Ocular problems are common in ME/CFS (86, 87,88) and we believe ocular testing should be carried out on ME/CFS patients.


We acknowledge that this summary discusses international research findings which have been carried out in centres of excellence, and that it is unrealistic to expect all tests mentioned to be readily available at all hospitals throughout the country. Nevertheless, we believe that the need for specialist ME/CFS units (providing both complex investigative and assessment facilities, together with the necessary care provision) are long overdue, and that advice contained in the forthcoming CMO's Report should reflect this need.

This summary is merely an outline of just some of the abnormalities which are known to be present in ME/CFS; it is by no means a comprehensive list (for example, it does not include reference to neuropsychological assessment in ME/CFS patients, which is known to produce a distinctive pattern of abnormalities).

It is hoped that it might serve to motivate people into contacting their Member of Parliament, their legal advisers and the media about the continuing exclusion of patients with ME/CFS from NHS provision and delivery of care as at present, and about the apparent determination of some members of the CMO's Key Group to advise in the forthcoming Chief Medical Officer's Report on CFS/ME that for such patients, "only a limited set of investigations are necessary". Given the extent of the evidence of such complex underlying patholology, we believe such advice is indefensible.

Finally, we again draw attention to the factual evidence set out in our observations on claims by psychiatrists of the Wessely School that CBT is the evidence-based treatment of choice for ME/CFS (Information on Cognitive Behaviour Therapy, Professor Simon Wessely and PRISMA, April 2001, and in this respect we would draw attention to the mounting evidence that cognitive behavioural therapy has been shown to be of no long-term benefit in disorders other than ME/CFS: in a multi-centre study, researchers from the Department of Psychiatry and Behavioural Sciences at The Royal Free and University College Medical School, London, have found that there are no differences in clinical outcomes between cognitive behavioural therapy and the usual general practitioner care at 12 month follow-up for patients suffering from depression and from depression with co-existing anxiety. (89). Members of the CMO's Working Group may wish to take note.


  1. Chronic Fatigue Syndrome. Report of a Joint Working Group of the Royal Colleges of Physicians, Psychiatrists and General Practitioners (CR54). RCP Publications Unit, October 1996
  2. The Royal Colleges' Report on CFS: Insidiously Biased and Potentially Harmful. Terry Hedrick. CFIDS Chronicle 1997:10:1:8-13
  3. The response of the UK ME Charities Alliance sent to the Chief Medical Officer on 31 January 1997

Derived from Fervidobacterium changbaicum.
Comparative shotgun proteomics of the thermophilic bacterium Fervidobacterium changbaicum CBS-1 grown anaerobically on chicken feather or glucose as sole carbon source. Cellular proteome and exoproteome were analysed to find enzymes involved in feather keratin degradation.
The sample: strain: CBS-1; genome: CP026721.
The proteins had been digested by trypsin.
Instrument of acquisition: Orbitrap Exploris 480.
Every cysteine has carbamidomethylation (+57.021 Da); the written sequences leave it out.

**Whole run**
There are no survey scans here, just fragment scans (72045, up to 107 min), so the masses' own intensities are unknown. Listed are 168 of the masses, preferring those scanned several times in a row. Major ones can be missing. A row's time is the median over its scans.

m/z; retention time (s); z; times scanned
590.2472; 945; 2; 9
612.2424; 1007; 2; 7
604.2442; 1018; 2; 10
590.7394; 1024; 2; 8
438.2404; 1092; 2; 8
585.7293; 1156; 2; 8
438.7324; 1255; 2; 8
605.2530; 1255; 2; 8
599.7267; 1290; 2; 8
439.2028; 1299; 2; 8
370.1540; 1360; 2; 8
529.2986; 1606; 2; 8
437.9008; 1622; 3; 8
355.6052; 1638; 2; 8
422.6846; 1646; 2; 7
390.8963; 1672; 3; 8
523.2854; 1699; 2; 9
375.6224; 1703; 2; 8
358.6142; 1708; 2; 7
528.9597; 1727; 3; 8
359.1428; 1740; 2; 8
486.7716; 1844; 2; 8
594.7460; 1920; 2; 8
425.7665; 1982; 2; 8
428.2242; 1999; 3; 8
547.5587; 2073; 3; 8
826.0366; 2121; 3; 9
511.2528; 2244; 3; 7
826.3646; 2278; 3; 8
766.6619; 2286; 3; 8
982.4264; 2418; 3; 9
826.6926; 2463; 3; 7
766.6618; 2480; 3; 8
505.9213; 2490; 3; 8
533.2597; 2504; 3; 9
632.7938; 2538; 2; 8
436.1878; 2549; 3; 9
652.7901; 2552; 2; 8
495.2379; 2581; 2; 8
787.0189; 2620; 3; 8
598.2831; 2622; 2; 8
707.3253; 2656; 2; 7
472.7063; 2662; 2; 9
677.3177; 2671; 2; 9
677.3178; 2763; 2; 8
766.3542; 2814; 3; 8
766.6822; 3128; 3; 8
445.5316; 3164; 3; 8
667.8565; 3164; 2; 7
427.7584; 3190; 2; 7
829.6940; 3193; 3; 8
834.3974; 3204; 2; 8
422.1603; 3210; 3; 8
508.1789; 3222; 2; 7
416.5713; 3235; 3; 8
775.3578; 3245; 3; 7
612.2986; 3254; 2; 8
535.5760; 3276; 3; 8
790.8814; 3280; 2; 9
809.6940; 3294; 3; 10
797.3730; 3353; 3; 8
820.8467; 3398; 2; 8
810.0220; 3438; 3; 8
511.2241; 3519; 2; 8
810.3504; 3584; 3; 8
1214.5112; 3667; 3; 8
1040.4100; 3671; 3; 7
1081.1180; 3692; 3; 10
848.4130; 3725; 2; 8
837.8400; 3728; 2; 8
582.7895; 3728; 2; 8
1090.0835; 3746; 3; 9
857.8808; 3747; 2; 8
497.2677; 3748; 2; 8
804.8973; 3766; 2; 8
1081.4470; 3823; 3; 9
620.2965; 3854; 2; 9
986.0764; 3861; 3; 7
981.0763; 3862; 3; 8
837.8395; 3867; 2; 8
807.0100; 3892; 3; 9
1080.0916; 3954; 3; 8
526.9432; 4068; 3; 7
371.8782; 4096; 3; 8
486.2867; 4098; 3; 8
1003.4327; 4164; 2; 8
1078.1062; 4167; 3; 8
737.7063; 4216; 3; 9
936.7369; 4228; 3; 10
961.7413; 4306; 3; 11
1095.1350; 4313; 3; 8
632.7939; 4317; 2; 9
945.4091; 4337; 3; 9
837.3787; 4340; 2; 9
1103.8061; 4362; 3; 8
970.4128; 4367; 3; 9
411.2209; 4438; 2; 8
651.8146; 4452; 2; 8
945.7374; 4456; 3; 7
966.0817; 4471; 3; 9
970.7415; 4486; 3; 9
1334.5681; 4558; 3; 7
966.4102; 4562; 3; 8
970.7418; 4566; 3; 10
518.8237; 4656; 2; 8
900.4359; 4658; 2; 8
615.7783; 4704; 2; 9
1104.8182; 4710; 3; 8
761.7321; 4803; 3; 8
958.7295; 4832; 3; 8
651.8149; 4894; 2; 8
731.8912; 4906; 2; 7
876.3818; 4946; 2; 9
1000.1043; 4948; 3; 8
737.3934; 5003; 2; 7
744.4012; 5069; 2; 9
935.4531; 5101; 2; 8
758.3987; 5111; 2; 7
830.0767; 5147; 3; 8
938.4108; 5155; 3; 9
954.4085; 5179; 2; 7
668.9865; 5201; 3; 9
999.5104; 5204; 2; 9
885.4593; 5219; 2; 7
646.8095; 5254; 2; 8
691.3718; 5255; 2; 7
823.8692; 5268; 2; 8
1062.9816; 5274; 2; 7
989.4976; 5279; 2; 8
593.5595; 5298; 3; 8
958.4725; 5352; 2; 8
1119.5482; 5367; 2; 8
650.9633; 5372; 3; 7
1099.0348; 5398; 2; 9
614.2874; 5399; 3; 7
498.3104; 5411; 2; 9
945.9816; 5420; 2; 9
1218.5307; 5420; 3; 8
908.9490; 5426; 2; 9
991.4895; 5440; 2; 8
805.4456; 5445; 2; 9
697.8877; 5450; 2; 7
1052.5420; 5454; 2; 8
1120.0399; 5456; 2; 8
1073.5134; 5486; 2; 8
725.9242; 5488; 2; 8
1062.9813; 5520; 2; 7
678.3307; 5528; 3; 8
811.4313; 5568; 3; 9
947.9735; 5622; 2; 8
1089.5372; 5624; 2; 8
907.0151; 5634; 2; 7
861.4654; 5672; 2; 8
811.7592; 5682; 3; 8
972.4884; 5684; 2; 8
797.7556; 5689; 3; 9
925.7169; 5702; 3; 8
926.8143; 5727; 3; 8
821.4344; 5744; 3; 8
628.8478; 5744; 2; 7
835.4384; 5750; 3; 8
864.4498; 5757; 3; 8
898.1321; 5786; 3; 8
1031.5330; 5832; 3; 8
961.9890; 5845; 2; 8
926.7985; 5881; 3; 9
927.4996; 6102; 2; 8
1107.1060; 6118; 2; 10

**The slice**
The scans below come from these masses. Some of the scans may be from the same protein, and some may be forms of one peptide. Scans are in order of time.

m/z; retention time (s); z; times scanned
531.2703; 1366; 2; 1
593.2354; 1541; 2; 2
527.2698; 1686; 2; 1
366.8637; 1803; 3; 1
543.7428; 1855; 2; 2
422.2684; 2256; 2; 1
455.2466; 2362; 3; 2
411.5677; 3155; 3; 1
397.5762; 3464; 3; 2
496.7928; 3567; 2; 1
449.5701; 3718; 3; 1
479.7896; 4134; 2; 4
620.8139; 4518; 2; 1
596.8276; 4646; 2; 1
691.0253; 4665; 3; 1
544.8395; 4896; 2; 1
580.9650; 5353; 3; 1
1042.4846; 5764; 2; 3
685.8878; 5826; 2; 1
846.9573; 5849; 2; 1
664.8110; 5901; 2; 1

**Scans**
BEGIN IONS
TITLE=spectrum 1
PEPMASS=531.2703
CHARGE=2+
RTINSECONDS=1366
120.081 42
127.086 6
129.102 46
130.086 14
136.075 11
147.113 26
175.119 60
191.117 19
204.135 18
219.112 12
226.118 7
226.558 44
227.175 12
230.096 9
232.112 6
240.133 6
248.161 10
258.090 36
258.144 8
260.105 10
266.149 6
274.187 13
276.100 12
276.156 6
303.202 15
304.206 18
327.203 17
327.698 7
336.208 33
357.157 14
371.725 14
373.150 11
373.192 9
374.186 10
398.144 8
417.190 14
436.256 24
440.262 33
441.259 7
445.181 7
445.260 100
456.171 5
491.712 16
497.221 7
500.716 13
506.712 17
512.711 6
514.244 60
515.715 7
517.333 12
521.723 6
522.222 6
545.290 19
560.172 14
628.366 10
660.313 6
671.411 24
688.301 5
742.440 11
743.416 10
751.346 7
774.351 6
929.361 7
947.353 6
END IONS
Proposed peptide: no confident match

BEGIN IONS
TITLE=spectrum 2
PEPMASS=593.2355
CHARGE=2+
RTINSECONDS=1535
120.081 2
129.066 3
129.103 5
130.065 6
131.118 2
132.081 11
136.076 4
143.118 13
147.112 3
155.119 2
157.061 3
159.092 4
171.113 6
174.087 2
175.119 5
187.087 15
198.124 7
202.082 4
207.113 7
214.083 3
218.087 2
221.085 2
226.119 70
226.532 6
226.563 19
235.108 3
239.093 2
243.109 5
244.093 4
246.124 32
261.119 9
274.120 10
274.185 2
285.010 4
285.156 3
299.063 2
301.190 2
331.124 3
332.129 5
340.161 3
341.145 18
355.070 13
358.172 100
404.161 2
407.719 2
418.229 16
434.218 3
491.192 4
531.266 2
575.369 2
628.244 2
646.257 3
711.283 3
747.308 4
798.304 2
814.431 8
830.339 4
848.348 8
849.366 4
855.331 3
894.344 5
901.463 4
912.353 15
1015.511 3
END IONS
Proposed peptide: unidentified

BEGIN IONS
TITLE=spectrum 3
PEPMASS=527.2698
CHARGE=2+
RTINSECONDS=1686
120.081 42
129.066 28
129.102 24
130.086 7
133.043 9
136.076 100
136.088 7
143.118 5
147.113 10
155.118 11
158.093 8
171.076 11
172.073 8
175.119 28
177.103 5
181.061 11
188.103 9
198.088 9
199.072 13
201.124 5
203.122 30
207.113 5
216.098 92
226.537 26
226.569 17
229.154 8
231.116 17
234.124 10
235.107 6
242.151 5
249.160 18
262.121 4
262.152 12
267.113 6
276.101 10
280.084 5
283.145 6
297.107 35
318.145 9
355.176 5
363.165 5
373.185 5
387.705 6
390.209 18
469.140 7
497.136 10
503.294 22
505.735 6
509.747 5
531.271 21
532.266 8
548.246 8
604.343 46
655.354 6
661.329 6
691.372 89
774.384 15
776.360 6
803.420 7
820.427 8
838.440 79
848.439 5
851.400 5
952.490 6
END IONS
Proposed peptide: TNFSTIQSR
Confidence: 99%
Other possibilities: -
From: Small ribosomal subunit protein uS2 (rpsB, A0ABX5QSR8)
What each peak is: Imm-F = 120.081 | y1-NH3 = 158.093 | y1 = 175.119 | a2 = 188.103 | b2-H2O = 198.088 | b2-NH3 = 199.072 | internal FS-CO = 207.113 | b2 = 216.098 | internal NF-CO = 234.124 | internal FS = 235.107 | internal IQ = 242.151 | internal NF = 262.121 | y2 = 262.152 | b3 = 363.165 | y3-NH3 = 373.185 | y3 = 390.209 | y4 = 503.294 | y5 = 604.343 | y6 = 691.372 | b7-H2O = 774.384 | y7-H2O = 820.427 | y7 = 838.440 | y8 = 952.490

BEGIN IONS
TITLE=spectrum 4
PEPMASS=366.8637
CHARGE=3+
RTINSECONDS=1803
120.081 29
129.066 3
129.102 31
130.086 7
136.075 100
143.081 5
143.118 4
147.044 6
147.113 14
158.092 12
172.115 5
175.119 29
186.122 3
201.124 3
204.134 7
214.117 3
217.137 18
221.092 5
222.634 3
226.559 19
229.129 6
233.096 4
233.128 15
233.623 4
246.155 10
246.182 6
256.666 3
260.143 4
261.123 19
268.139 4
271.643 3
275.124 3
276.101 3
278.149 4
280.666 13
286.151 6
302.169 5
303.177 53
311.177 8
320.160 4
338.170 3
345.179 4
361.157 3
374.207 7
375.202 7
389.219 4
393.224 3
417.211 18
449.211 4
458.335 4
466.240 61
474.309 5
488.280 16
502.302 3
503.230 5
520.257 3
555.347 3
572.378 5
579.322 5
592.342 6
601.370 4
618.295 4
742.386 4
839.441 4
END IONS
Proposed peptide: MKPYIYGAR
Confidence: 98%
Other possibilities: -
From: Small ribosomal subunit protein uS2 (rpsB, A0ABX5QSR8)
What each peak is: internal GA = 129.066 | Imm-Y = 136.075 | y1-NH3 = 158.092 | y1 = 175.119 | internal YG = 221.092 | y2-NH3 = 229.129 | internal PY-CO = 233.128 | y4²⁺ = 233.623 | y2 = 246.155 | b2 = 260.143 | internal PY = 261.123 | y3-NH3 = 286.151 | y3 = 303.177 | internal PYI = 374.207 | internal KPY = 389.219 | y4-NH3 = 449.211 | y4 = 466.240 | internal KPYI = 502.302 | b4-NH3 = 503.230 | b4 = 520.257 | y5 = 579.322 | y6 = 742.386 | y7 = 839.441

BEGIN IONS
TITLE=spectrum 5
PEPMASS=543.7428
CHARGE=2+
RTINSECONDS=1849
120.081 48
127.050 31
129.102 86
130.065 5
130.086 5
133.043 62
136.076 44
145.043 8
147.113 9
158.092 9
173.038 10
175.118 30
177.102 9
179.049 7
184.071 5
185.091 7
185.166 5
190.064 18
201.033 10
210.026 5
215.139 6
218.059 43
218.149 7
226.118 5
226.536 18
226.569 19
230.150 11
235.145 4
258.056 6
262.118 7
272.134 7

4. Editorial: Frustrating survey of chronic fatigue. Lancet 1996:348:971
  5. Why doctors are failing ME sufferers. Richard Horton. Observer Life, 23 March 1997
  6. The Organic Basis of ME a compilation of references and data presented in person to the CMO on 11 March 1998 by The Countess of Mar. Copies available at cost price from (UK) 0208-554-3832
  7. Petition to Her Majesty's Government presented to the Minister of State for Health by The Countess of Mar, House of Lords, 26 November 1997 (Hansard)
  8. A Clinician's Guide to Controversial Illnesses. Chronic Fatigue Syndrome, Fibromyalgia, Multiple Chemical Sensitivities. Renee R Taylor, Fred Friedberg, Leonard A Jason. pp 165. Pub. Professional Resource Press, Sarasota Fl, 2001
  9. Dirty Medicine. Martin J Walker. Pub. Slingshot Publications, London 1993
  10. Neuroendocrinological Profiles in Patients with Chronic Fatigue Syndrome. B Evengaard et al. AACFS Fifth International Research & Clinical Conference, Seattle, January 2001 #001
  11. Orthostatic intolerance and sympathoadrenergic reactivity in chronic fatigue syndrome. PMMB Soetekouw et al. Ibid #085
  12. Sympathetic dysfunction demonstrated by isometric hand-grip response in Chronic Fatigue Syndrome. JN Baraniuk et al ibid #126
  13. Brain correlates of cognitive effort in chronic fatigue syndrome and healthy control subjects. Mahurin RK, Buchwald DS et al ibid #088
  14. Chronic Fatigue Syndrome: Quantitative Assessment of Cerebral Volumes. Gudrun Lange, Benjamin Natelson et al ibid #045
  15. A comparison of treatment outcomes in CFS and major depression. SN Schwartz, R Jones ibid #106
  16. A factor analysis study of symptoms in 1573 patients with chronic fatigue syndrome. P de Becker, N McGregor, K de Meirleir ibid #020
  17. Malingering in chronic fatigue syndrome: a neuropsychological investigation. Lana Tiersky, Benjamin Natelson ibid #102
  18. The relationship between medically unexplained somatic symptoms and psychopathology in chronic fatigue syndrome. Daniel Cukor, Lana Tiersky, Benjamin Natelson ibid # 028
  19. Scotopic vision alterations in chronic fatigue syndrome. NR McGregor, RH Dunstan et al ibid #057
  20. Analysis of serum lipid changes associated with self-reported fatigue, muscle pain and the different chronic fatigue syndrome factor analysis symptom clusters. McGregor NR, Dunstan RH, De Meirleir K et al ibid #059